and islands, was peculiar.
But his uninterest in political borders was im-
Regional geography and particularly information on the borders
between regions, even if incomplete or highly generalized,18 was one of the
most important elements of the universal geography because it enhanced
the political utility of geography. 19
There is a strong element of intellectual conservatism, typical of a late
Stoic, in Strabo's Geography which placed scientific speculation beyond
geography's bounds.
While knowledge of the inhabitable world might
still be incomplete, Strabo did not see himself as a speculative voyager into
the unknown and certainly not into the uninhabited unknown. The truly
unknown was almost certainly of limited political value. It was important
to focus on what was known to be important "and to enlarge at leisure
upon those things which are known and important and also useful for
action, memorable and pleasing." Like the making of a colossal statue,
there was no point in focusing on insignificant details, "because this, too,
is a colossal work."21 Details, insignificant by virtue of their distance from
political action, such as the configuration of the whole world,22 or the action
of celestial phenomena,23 did not merit the kind of attention Eratosthenes
and Posidonius had given them. This sort of speculation, together with
the search for cause, was beyond the realm of geography. To question
the origin of physical phenomena was philosophy, not geography.24 It was
better to simply believe the truth than to inquire into it.25 The universal
geography should serve everyday political action, not encourage occasional
idle speculation.
The causes of physical phenomena, which required exploration of the
essence of things, was certainly beyond the pale of geography. Nevertheless,
what lay behind the distribution and variety of human existence on the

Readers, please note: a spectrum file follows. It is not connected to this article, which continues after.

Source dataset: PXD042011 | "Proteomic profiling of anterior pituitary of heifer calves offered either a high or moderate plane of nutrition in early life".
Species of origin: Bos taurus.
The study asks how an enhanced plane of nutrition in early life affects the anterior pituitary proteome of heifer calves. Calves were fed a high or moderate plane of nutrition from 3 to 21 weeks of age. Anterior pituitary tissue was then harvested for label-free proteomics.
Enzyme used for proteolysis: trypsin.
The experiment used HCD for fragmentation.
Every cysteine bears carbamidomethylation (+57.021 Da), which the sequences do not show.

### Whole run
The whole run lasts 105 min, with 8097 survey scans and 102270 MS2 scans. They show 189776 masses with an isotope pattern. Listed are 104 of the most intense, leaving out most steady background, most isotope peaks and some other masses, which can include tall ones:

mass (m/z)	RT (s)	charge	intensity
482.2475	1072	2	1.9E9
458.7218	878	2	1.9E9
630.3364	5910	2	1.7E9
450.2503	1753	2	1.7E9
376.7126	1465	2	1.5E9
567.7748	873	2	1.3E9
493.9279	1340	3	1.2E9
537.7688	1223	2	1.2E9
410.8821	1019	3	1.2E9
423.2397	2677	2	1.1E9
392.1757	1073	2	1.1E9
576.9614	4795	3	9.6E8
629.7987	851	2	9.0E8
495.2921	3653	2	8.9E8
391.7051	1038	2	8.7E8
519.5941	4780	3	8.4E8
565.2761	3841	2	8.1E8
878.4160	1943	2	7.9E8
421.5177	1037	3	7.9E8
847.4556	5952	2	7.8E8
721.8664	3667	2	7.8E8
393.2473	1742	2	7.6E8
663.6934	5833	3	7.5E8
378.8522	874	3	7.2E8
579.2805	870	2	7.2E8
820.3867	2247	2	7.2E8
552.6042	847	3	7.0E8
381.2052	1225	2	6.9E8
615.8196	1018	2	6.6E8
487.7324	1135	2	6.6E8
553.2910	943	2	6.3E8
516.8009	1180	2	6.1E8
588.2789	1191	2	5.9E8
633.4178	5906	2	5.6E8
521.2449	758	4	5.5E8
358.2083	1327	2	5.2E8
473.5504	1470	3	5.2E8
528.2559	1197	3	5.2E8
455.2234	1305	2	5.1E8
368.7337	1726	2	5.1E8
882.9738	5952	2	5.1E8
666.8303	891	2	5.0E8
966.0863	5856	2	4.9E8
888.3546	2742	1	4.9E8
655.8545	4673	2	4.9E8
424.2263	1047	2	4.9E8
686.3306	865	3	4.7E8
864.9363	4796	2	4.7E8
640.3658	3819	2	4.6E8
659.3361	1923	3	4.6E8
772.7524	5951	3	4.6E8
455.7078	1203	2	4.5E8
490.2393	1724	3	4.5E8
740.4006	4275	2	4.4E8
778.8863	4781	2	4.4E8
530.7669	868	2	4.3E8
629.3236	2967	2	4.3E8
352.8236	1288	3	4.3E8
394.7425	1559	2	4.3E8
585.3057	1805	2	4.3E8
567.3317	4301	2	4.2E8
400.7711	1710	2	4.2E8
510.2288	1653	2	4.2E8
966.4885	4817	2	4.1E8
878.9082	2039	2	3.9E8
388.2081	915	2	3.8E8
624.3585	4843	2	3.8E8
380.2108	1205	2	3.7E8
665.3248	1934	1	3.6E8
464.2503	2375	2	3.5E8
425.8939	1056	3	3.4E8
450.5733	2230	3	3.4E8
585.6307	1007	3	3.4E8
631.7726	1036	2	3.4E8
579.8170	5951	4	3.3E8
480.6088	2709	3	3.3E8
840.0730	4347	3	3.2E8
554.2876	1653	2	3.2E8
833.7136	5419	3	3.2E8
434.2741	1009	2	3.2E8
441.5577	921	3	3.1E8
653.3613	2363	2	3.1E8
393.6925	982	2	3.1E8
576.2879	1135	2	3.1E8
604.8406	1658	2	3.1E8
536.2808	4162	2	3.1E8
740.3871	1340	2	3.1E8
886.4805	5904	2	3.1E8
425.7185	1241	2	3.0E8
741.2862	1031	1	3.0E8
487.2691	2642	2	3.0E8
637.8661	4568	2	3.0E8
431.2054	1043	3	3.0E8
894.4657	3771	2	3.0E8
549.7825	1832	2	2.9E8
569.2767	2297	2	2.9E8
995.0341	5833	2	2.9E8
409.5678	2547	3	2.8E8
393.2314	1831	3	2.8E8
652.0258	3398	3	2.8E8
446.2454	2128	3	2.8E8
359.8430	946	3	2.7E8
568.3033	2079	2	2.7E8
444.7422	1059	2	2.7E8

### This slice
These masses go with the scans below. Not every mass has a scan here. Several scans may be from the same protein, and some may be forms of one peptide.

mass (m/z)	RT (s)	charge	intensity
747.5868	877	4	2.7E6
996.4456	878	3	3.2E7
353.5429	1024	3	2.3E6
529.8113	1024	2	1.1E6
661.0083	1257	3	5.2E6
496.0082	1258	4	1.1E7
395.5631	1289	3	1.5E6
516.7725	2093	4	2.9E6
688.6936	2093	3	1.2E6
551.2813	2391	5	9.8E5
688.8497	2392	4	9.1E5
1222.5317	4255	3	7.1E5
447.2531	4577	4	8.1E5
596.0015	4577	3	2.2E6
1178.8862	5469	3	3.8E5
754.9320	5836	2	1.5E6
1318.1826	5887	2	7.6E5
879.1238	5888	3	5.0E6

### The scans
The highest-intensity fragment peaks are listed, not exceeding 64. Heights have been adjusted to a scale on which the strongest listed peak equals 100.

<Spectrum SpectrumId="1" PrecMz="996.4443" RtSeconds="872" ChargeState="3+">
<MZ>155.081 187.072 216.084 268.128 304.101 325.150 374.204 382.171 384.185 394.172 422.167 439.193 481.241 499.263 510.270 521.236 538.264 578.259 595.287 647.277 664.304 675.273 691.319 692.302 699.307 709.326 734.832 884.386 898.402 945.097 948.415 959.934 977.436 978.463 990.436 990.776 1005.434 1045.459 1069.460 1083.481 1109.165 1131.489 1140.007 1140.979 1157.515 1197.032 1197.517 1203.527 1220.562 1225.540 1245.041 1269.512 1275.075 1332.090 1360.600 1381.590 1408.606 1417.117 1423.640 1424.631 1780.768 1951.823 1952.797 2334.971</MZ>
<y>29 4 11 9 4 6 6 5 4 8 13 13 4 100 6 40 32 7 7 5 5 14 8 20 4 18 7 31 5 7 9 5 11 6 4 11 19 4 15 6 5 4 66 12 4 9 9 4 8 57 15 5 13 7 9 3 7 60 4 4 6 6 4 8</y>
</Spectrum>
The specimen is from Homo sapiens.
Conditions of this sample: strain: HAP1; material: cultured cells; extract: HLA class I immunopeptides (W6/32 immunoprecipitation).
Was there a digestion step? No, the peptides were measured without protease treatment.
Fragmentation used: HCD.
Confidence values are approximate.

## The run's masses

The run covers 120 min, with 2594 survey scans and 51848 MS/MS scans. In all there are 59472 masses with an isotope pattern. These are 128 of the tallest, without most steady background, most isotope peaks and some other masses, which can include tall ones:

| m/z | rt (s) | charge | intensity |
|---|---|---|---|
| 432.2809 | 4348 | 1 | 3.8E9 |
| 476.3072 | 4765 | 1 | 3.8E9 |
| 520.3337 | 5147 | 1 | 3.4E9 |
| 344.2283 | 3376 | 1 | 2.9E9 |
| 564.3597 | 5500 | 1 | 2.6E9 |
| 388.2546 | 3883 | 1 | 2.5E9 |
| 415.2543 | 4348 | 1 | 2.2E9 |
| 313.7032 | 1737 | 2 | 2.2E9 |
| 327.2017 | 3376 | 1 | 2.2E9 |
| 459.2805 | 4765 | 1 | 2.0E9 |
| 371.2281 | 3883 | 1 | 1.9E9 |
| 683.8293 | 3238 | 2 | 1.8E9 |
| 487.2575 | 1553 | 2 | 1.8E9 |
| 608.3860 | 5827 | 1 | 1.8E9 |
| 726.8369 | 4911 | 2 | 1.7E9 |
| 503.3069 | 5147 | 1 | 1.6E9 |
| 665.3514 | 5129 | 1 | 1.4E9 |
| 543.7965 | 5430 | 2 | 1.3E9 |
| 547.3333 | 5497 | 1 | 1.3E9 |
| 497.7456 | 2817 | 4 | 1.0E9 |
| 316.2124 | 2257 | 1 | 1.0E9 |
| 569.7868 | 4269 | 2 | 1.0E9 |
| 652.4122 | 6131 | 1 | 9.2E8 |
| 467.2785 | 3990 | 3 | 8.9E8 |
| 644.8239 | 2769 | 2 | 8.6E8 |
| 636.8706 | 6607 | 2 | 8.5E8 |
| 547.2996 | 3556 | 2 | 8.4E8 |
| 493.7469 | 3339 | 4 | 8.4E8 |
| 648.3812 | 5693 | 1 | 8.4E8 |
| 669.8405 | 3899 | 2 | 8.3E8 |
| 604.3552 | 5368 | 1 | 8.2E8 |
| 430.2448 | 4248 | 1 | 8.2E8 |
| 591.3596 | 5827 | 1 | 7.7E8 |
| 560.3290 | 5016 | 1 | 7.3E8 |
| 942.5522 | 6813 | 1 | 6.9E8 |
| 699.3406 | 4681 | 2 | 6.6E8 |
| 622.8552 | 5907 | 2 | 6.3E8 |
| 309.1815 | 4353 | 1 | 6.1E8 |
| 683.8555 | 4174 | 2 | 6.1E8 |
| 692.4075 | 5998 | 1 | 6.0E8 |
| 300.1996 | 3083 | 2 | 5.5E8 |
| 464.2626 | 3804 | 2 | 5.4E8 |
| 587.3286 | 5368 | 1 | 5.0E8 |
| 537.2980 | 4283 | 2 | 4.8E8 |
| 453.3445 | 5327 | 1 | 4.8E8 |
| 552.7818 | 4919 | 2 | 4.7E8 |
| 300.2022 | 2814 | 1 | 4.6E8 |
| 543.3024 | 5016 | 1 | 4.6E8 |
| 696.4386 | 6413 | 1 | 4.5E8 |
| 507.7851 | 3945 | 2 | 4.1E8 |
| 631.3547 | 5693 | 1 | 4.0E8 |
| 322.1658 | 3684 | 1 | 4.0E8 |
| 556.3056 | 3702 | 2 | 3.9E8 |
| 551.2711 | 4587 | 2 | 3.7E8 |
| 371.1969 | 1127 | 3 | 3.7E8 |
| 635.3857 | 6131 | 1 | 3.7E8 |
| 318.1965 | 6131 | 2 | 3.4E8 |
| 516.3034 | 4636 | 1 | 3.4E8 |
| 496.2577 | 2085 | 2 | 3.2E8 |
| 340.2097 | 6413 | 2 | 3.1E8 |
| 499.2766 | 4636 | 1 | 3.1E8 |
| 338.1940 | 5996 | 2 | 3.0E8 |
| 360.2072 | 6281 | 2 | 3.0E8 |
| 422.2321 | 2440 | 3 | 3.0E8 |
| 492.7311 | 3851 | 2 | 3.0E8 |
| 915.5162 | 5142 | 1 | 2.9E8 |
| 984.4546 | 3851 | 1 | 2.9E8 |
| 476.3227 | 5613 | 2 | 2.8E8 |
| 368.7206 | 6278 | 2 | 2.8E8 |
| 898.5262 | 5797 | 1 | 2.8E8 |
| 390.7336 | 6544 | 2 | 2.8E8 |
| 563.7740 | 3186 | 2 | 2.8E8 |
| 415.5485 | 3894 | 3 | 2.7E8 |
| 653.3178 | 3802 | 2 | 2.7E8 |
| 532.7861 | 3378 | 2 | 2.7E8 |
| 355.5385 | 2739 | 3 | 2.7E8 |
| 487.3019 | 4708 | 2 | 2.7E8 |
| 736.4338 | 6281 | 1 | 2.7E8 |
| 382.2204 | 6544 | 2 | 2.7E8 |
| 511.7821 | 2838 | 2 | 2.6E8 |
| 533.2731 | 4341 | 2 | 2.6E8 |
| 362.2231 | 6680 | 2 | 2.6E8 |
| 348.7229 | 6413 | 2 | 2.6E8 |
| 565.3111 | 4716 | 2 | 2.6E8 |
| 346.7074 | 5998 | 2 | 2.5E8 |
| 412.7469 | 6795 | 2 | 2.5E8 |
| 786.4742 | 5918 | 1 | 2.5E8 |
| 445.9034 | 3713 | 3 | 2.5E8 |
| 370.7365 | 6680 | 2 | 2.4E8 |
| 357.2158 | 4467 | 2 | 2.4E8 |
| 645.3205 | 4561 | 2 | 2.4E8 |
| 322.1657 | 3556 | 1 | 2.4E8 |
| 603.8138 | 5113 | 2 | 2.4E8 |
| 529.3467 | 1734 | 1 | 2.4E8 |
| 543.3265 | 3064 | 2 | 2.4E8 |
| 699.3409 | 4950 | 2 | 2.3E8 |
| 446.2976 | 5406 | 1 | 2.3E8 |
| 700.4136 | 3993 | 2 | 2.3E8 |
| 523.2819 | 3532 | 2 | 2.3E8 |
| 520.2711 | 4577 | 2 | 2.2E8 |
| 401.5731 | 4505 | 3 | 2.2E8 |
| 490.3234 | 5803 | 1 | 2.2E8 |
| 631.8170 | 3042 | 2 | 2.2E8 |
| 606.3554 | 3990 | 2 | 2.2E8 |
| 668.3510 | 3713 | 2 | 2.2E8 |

earth was worthy of critical thought. These were not a consequence of a
predetermined plan, but the product of historical contingency. Thus, the
characteristics of a people-their knowledge, way of life, languages, and
abilities-were the result not just of latitude but of many things: chance,
habit, the qualities of the resources surrounding them, education, etc.
These a geographer could study.
If speculation and the search for cause belonged to philosophy, geography
was still not a lowly activity like engineering or sea chart-making, which
were so often practiced in ignorance of the basic principles of scienceP No,
geography was among the highest of endeavors; it was a science linked to
poetry. The ancients had respected poetry and had used it to teach even
adults "everything oriented to the social and the political and also historical
information."28 Prose, which was created to serve philosophy and history,
was a fallen form of poetry which had cut learning off from the masses, from
the women and the children. Geography was derived from the greatest of
all poets, Homer.29 Those, then, like Eratosthenes and Hipparchus who
sought to banish poetry and fable from geography in favor of measurement
and mathematics, threatened the very core of geography. In this sense,
Eratosthenes was a failed philosopher who had a "type of mind that made
him always go just half-way."3o The value of poetry, and by implication that
of geography, could not be assessed the way one might assess the value of
carpenters or blacksmiths. The value of poetry had everything to do with
the quality of the man, the beauty of his expression, the veracity of his soul,31
Geography was closer to poetry in spirit, purpose, and form of thought
than to "geometry." Hipparchus's concern with exact numbers and precise
placement and configuration of lines was ungeographic and demonstrated
his unfamiliarity with the concept of geographic approximation and how
what was a sensible error varied with scale.
These were concepts central to
geography which rendered it nontechnical and not exact. We see already, in
this earliest of surviving universal geographies, a sharp line drawn between
approximative geographic description and exact cartographic expression.
While Strabo argued that geography had to be distinguished from phi-
losophy, geography's scope required the insight of a philosopher. Geography
was related to philosophy in that its proper study required a holistic vision.
Something that touched "such varied domains, which also touch political
life and the practice of government, as well as the knowledge of celestial